Is it hard ?

jfm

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practical or theory?

So far as I know, everyone passes at this level. Has anyone, or does anyone know anyone, who's failed That's not a criticism of RYA or instructors, it's just that those who struggle tend to drop out of the course partway through and those who have no hope of passing don't like boating to begin with so they don't even enrol, and the examiners tend to let marginal candidates through. In other words, you'll walk it.

I think the syllabus needs major update. They should teach the basics but also there needs to be more coverage of electronic nav. If time is limited then cut out all that crap like what do these lights mean, oh it's a fishing vessel not trawling underway not making way nets on the port side and towing something but under 200m, port aspect. I mean if it's a boat and you can see its lights you're going to avoid hitting it

JFM
 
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Ooh, but wouldn't you like to know what it was you didn't hit? Isn't there an 'I Spy book of nav lights'?
 
G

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Re: Fnarr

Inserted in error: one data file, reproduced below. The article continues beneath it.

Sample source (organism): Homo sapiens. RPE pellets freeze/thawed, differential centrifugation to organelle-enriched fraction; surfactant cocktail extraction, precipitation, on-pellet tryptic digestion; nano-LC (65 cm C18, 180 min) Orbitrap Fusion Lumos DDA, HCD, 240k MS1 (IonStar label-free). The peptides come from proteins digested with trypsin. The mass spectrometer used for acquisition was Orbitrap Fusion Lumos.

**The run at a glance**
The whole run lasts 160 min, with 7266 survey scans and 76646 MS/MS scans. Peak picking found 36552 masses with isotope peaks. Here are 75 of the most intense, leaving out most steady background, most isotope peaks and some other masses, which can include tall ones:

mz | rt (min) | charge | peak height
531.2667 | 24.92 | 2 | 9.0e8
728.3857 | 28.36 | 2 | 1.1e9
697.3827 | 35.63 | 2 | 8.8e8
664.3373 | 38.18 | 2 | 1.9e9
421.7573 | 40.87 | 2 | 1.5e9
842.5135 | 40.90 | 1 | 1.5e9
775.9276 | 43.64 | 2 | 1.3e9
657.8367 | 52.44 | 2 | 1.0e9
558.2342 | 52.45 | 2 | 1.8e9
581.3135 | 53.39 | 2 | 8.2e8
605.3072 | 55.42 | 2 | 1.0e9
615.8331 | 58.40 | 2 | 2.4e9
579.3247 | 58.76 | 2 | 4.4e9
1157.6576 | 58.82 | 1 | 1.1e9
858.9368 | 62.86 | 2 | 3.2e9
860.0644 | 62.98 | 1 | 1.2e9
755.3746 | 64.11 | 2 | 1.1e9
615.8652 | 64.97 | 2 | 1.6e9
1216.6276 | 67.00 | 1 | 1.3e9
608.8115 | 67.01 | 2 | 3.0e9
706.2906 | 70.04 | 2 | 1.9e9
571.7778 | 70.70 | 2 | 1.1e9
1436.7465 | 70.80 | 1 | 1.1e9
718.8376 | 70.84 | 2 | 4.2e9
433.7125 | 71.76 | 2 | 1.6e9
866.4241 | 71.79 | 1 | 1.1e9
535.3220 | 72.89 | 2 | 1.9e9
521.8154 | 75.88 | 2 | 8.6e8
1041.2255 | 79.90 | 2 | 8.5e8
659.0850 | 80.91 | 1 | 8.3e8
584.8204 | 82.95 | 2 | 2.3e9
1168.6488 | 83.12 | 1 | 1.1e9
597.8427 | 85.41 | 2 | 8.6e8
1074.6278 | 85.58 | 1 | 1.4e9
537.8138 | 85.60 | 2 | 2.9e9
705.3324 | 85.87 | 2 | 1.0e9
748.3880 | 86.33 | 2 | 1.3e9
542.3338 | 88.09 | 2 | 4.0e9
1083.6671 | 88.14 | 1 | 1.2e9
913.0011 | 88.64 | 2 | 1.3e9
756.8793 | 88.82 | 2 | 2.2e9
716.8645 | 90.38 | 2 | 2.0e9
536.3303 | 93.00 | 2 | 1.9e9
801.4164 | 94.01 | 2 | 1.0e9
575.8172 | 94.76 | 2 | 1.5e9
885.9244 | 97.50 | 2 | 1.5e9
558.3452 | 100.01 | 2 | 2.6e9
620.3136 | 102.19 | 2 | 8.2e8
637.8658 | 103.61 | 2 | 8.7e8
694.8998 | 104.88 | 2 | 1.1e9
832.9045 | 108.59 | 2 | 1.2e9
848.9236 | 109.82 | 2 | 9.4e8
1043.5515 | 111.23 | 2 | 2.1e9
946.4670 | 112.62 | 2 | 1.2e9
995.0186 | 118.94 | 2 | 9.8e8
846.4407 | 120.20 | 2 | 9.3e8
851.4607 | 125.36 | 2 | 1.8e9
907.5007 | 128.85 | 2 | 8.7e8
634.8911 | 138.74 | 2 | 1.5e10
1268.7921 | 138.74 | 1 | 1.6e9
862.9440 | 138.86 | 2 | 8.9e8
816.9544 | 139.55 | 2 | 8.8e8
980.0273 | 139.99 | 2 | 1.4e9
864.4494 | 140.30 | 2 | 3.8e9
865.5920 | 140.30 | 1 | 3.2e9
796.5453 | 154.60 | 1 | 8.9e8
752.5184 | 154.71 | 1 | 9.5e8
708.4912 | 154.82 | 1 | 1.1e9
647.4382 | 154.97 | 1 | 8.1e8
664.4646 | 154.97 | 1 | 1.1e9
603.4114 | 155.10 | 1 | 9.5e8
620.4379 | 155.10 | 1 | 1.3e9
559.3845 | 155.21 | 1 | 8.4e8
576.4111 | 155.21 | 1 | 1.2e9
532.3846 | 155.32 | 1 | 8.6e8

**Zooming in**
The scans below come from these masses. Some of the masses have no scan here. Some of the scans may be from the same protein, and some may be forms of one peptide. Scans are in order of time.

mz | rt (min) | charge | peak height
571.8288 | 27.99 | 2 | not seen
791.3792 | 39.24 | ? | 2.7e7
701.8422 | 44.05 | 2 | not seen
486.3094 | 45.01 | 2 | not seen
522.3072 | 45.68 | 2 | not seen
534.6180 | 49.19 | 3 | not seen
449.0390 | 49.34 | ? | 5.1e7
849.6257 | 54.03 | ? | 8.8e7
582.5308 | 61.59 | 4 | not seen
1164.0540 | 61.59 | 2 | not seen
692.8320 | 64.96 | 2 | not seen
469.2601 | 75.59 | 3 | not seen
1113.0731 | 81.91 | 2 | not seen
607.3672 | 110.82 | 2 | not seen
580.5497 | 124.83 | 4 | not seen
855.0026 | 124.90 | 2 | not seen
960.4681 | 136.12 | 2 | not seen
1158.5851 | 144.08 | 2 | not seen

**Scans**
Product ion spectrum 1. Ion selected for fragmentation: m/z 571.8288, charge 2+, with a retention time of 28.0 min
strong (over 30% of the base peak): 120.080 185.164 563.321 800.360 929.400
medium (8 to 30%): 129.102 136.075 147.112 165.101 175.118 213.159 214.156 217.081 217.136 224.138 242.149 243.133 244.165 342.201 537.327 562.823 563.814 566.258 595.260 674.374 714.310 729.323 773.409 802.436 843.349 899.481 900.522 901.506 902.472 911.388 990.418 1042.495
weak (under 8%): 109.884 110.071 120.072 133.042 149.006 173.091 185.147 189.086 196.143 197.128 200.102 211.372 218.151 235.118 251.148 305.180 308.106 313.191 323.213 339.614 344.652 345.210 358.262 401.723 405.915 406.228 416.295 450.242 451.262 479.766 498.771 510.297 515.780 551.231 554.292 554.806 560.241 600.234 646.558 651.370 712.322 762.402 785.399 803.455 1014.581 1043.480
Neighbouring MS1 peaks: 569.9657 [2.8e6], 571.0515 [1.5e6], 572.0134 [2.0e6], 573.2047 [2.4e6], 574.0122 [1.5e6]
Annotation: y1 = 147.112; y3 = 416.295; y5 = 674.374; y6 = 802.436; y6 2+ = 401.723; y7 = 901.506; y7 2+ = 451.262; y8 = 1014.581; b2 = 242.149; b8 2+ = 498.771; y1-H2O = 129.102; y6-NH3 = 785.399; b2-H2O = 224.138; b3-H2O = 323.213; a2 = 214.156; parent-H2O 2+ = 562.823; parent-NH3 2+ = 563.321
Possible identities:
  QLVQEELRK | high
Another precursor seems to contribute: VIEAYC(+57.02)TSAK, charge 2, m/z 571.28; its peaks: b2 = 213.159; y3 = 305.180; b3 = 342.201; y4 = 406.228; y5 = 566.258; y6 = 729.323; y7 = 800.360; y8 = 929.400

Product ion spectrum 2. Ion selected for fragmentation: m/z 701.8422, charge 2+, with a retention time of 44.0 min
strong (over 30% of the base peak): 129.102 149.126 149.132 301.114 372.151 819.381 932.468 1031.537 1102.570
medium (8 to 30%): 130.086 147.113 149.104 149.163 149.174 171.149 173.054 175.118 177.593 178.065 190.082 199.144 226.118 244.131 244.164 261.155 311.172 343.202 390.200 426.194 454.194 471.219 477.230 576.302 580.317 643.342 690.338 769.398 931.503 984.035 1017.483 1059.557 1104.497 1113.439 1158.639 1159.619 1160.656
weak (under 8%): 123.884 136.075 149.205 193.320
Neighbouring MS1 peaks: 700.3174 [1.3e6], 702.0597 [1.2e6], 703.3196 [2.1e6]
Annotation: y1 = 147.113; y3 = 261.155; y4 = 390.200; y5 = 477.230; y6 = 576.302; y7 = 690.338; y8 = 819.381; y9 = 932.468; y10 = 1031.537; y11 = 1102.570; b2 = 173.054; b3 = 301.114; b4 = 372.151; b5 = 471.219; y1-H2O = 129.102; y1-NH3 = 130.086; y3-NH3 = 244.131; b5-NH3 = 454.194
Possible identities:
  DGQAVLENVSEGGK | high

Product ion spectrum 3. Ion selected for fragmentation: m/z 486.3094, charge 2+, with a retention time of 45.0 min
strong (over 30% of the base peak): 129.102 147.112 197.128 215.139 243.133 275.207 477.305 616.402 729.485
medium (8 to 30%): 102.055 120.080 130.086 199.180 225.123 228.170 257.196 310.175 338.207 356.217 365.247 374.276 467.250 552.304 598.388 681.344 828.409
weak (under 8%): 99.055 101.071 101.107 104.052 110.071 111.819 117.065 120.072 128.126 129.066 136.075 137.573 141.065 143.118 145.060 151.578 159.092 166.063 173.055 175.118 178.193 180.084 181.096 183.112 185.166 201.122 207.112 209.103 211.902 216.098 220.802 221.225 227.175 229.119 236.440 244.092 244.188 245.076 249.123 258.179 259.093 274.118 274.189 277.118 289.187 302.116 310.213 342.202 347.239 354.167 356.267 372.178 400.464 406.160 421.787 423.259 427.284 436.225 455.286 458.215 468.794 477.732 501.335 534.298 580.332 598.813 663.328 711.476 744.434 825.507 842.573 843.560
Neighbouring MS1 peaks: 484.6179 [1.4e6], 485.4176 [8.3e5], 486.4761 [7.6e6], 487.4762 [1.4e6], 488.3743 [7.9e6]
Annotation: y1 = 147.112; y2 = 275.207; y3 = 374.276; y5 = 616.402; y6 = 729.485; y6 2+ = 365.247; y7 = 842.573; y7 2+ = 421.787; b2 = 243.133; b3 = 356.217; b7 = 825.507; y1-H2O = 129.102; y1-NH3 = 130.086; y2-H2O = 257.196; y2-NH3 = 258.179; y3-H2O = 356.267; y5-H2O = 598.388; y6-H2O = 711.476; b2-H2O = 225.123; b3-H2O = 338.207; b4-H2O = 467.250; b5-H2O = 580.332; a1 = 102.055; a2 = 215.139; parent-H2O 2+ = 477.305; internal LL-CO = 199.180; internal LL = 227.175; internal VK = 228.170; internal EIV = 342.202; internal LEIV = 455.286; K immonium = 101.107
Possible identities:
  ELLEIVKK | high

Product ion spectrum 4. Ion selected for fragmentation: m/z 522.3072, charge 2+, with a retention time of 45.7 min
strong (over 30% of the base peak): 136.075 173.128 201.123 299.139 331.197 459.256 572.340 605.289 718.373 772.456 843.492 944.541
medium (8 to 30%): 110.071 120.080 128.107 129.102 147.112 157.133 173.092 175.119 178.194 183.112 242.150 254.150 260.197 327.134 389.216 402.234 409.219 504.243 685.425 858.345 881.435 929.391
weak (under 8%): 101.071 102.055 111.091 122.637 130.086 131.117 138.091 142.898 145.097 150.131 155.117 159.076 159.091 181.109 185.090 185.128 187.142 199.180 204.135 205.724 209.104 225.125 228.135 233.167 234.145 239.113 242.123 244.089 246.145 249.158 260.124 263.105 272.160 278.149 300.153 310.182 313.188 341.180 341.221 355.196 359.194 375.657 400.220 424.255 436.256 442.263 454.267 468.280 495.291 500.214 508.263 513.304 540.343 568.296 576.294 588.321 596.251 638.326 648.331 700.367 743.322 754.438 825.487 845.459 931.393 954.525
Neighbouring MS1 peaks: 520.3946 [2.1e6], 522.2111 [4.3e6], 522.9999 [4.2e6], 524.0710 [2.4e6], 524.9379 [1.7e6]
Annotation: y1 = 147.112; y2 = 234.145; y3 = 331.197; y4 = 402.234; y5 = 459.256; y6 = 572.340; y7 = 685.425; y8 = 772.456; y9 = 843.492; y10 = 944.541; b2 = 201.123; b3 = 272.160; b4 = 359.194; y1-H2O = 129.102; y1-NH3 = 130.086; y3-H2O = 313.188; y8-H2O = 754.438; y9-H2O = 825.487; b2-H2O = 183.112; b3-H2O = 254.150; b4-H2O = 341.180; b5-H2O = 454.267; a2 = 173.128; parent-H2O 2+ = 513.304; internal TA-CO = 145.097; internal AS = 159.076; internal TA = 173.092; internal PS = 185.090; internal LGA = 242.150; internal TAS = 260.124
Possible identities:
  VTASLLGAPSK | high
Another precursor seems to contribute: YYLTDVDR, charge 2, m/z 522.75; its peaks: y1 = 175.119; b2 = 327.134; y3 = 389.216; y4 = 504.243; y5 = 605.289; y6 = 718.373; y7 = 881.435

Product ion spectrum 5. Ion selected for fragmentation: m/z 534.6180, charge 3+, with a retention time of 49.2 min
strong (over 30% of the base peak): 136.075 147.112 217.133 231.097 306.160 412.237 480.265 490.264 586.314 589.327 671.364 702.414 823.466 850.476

There's a website called yachtmaster.co.uk which tells a bit about it. There's five days on a boat followed (surely not immediately?) by an exam.

The lights questions are my favourite. The more complicated ones are often "Brighton" or "Blackpool". I think that it will impress the examiner if you hazard a guess at the actual boat name itself too. Also, for the knots, you can play for time by asking "Do you mean a Chinese one?"
 

byron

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there certainly is a book of I spy lights and fings, most professional Master Mariners use it because by the time you have learned ALL of them its time to retire anyway

©2001
 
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if you want hard try sitting a MCA officer of the watch oral exam!!
then we will see if any one wants to complain about rya being to easy.
i am all for everyone in a boat to have some level of eduction (not compulsory!)